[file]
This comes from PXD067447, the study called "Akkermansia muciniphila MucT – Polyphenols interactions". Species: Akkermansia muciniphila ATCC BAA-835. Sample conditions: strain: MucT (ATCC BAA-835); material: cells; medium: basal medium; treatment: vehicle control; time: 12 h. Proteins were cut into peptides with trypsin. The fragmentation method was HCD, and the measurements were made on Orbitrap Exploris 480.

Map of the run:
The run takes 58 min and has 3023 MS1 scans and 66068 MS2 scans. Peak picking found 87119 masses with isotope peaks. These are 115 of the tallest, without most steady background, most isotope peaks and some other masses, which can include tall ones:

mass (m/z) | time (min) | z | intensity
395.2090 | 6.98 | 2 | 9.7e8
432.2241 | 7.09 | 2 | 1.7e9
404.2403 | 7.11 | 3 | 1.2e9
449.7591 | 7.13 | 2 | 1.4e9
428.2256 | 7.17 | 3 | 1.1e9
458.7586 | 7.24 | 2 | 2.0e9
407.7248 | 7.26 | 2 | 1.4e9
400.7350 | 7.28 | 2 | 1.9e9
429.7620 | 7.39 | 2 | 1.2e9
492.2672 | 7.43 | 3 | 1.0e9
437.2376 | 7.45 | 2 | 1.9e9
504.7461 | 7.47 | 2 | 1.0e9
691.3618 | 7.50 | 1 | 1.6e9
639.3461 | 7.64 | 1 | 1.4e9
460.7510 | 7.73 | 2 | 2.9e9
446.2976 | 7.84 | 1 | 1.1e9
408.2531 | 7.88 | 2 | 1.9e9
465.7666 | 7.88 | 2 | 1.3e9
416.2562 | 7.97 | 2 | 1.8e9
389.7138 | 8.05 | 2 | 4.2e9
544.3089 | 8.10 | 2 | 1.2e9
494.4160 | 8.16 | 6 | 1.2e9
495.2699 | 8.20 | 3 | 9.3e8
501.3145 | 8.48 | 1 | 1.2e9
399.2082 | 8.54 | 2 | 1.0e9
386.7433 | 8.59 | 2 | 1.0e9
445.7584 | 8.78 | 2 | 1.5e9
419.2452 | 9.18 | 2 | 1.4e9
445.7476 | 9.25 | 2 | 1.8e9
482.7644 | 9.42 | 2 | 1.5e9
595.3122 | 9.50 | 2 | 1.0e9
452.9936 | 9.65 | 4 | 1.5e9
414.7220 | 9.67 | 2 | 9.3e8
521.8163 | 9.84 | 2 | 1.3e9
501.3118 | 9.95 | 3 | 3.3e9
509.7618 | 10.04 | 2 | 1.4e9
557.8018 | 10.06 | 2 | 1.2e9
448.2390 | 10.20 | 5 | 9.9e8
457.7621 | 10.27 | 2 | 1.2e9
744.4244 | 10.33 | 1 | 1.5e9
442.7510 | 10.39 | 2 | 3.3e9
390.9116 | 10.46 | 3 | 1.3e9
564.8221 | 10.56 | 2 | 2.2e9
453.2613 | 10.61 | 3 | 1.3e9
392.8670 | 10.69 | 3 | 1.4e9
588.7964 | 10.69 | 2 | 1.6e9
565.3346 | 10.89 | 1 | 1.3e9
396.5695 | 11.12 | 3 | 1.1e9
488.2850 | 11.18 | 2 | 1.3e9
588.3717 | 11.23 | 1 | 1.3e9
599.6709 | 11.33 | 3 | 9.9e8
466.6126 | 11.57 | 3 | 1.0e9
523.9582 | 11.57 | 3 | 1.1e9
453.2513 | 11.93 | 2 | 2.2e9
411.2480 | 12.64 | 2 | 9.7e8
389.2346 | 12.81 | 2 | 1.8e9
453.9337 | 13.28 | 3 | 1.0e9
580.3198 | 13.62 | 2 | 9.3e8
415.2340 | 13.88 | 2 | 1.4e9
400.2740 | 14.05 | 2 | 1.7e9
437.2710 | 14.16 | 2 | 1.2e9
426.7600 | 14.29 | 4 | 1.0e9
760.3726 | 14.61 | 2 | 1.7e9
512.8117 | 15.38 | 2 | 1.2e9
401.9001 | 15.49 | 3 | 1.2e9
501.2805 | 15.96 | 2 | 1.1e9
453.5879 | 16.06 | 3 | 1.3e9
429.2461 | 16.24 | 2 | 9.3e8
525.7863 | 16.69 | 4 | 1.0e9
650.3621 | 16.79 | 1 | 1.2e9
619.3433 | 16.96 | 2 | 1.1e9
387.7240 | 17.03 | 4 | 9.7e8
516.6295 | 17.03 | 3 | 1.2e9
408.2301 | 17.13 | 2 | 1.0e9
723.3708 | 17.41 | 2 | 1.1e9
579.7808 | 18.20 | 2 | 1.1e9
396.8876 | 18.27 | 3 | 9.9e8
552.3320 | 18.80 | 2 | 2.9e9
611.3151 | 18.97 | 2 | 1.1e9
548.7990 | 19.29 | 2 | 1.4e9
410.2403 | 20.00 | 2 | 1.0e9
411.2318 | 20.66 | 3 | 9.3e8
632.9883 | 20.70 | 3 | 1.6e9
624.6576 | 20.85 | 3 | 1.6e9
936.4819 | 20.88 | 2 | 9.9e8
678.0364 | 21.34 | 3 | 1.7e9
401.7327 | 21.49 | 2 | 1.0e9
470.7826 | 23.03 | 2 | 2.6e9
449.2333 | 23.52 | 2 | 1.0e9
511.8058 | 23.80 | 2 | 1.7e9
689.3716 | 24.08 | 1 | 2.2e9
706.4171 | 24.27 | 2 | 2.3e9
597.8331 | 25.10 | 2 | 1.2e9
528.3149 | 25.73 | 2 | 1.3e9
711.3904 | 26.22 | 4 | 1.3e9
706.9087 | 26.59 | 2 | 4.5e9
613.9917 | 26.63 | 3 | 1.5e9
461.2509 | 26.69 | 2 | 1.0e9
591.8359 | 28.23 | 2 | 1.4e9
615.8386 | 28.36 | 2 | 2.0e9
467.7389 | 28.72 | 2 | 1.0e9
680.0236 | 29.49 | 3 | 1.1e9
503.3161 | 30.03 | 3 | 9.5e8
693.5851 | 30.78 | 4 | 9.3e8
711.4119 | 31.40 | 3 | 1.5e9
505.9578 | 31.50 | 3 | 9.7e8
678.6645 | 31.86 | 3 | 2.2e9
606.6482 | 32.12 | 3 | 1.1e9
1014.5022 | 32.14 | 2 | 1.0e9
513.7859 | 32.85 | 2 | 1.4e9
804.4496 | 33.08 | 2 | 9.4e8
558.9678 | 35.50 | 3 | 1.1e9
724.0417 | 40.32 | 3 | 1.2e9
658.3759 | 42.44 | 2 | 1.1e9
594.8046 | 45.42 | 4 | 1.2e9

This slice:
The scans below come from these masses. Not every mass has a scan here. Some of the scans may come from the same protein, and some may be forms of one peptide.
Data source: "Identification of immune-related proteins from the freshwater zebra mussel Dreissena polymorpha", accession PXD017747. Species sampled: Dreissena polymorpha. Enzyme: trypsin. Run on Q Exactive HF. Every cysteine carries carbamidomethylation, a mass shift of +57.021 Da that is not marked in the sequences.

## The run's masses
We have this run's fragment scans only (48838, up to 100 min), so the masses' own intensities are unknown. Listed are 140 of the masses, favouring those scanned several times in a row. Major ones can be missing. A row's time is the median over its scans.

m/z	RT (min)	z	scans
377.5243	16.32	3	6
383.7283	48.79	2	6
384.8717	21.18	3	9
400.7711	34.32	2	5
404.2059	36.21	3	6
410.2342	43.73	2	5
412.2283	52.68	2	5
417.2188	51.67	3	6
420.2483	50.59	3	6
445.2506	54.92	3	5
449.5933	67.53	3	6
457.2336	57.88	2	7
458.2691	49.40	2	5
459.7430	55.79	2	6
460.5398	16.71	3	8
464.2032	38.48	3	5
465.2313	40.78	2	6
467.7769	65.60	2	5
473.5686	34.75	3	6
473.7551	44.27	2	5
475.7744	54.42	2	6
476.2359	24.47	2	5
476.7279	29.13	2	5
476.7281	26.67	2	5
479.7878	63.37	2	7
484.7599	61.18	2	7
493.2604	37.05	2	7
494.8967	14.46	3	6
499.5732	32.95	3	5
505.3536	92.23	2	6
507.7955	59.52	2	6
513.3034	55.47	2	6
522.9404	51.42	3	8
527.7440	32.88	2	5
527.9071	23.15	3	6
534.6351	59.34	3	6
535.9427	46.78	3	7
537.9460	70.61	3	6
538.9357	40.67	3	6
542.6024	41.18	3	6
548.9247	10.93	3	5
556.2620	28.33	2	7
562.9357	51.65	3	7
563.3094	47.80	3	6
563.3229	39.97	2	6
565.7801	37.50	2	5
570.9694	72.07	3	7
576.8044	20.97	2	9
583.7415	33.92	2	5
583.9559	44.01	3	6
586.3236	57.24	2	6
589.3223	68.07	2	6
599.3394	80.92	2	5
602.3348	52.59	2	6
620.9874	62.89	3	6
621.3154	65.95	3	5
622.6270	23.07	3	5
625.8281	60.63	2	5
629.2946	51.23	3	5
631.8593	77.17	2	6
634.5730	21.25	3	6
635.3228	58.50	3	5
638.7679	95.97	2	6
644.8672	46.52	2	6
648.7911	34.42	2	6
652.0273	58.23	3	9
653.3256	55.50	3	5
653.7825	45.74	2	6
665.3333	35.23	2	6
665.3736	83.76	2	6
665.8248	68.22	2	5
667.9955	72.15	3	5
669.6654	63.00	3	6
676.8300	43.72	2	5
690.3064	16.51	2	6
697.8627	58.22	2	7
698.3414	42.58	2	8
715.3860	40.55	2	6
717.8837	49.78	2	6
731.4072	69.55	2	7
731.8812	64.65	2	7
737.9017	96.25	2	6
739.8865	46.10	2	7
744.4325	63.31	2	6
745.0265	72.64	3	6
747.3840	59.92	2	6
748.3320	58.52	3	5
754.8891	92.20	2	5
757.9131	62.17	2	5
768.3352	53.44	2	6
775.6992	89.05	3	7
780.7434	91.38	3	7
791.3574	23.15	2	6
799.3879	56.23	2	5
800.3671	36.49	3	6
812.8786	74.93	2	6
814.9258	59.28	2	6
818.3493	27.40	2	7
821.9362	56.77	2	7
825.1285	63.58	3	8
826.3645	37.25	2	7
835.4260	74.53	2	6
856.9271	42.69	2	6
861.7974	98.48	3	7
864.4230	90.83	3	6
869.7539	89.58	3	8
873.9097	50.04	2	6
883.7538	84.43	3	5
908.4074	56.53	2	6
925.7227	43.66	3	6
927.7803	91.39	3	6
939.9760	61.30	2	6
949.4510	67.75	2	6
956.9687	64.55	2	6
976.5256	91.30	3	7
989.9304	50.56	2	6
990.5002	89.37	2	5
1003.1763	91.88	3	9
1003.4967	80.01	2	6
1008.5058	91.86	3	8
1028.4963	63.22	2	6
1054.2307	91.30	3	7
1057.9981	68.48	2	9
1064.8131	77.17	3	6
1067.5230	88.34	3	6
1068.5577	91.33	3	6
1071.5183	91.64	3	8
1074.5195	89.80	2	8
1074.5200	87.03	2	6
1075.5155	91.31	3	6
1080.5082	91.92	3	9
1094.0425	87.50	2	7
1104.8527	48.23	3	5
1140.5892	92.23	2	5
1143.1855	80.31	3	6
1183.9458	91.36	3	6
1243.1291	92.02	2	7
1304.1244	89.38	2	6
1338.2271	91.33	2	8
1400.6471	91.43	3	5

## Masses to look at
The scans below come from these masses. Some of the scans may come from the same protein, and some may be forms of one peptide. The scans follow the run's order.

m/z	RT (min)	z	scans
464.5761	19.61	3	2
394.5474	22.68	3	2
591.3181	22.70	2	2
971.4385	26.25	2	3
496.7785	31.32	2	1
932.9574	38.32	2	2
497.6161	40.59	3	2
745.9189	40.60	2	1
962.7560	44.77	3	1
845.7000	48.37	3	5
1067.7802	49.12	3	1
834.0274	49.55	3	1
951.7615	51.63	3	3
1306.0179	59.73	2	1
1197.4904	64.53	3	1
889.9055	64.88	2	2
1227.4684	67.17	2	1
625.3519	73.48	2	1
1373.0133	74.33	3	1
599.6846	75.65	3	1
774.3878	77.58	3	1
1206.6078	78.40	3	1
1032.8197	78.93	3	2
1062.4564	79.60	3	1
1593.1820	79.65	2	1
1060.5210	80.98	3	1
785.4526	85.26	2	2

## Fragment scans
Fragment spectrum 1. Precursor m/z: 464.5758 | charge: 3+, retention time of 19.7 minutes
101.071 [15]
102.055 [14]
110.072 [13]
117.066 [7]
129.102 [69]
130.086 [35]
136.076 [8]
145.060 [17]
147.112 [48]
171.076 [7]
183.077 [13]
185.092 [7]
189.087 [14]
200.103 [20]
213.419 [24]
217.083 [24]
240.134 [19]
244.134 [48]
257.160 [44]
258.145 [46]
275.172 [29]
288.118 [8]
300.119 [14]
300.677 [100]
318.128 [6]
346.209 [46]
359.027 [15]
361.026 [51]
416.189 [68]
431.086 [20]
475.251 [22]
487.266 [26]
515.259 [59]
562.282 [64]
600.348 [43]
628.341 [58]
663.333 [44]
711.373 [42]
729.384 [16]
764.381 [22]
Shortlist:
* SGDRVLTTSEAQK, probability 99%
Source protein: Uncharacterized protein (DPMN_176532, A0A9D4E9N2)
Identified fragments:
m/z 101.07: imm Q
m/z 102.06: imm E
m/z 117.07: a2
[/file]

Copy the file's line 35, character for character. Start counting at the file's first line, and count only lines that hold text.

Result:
595.3122 | 9.50 | 2 | 1.0e9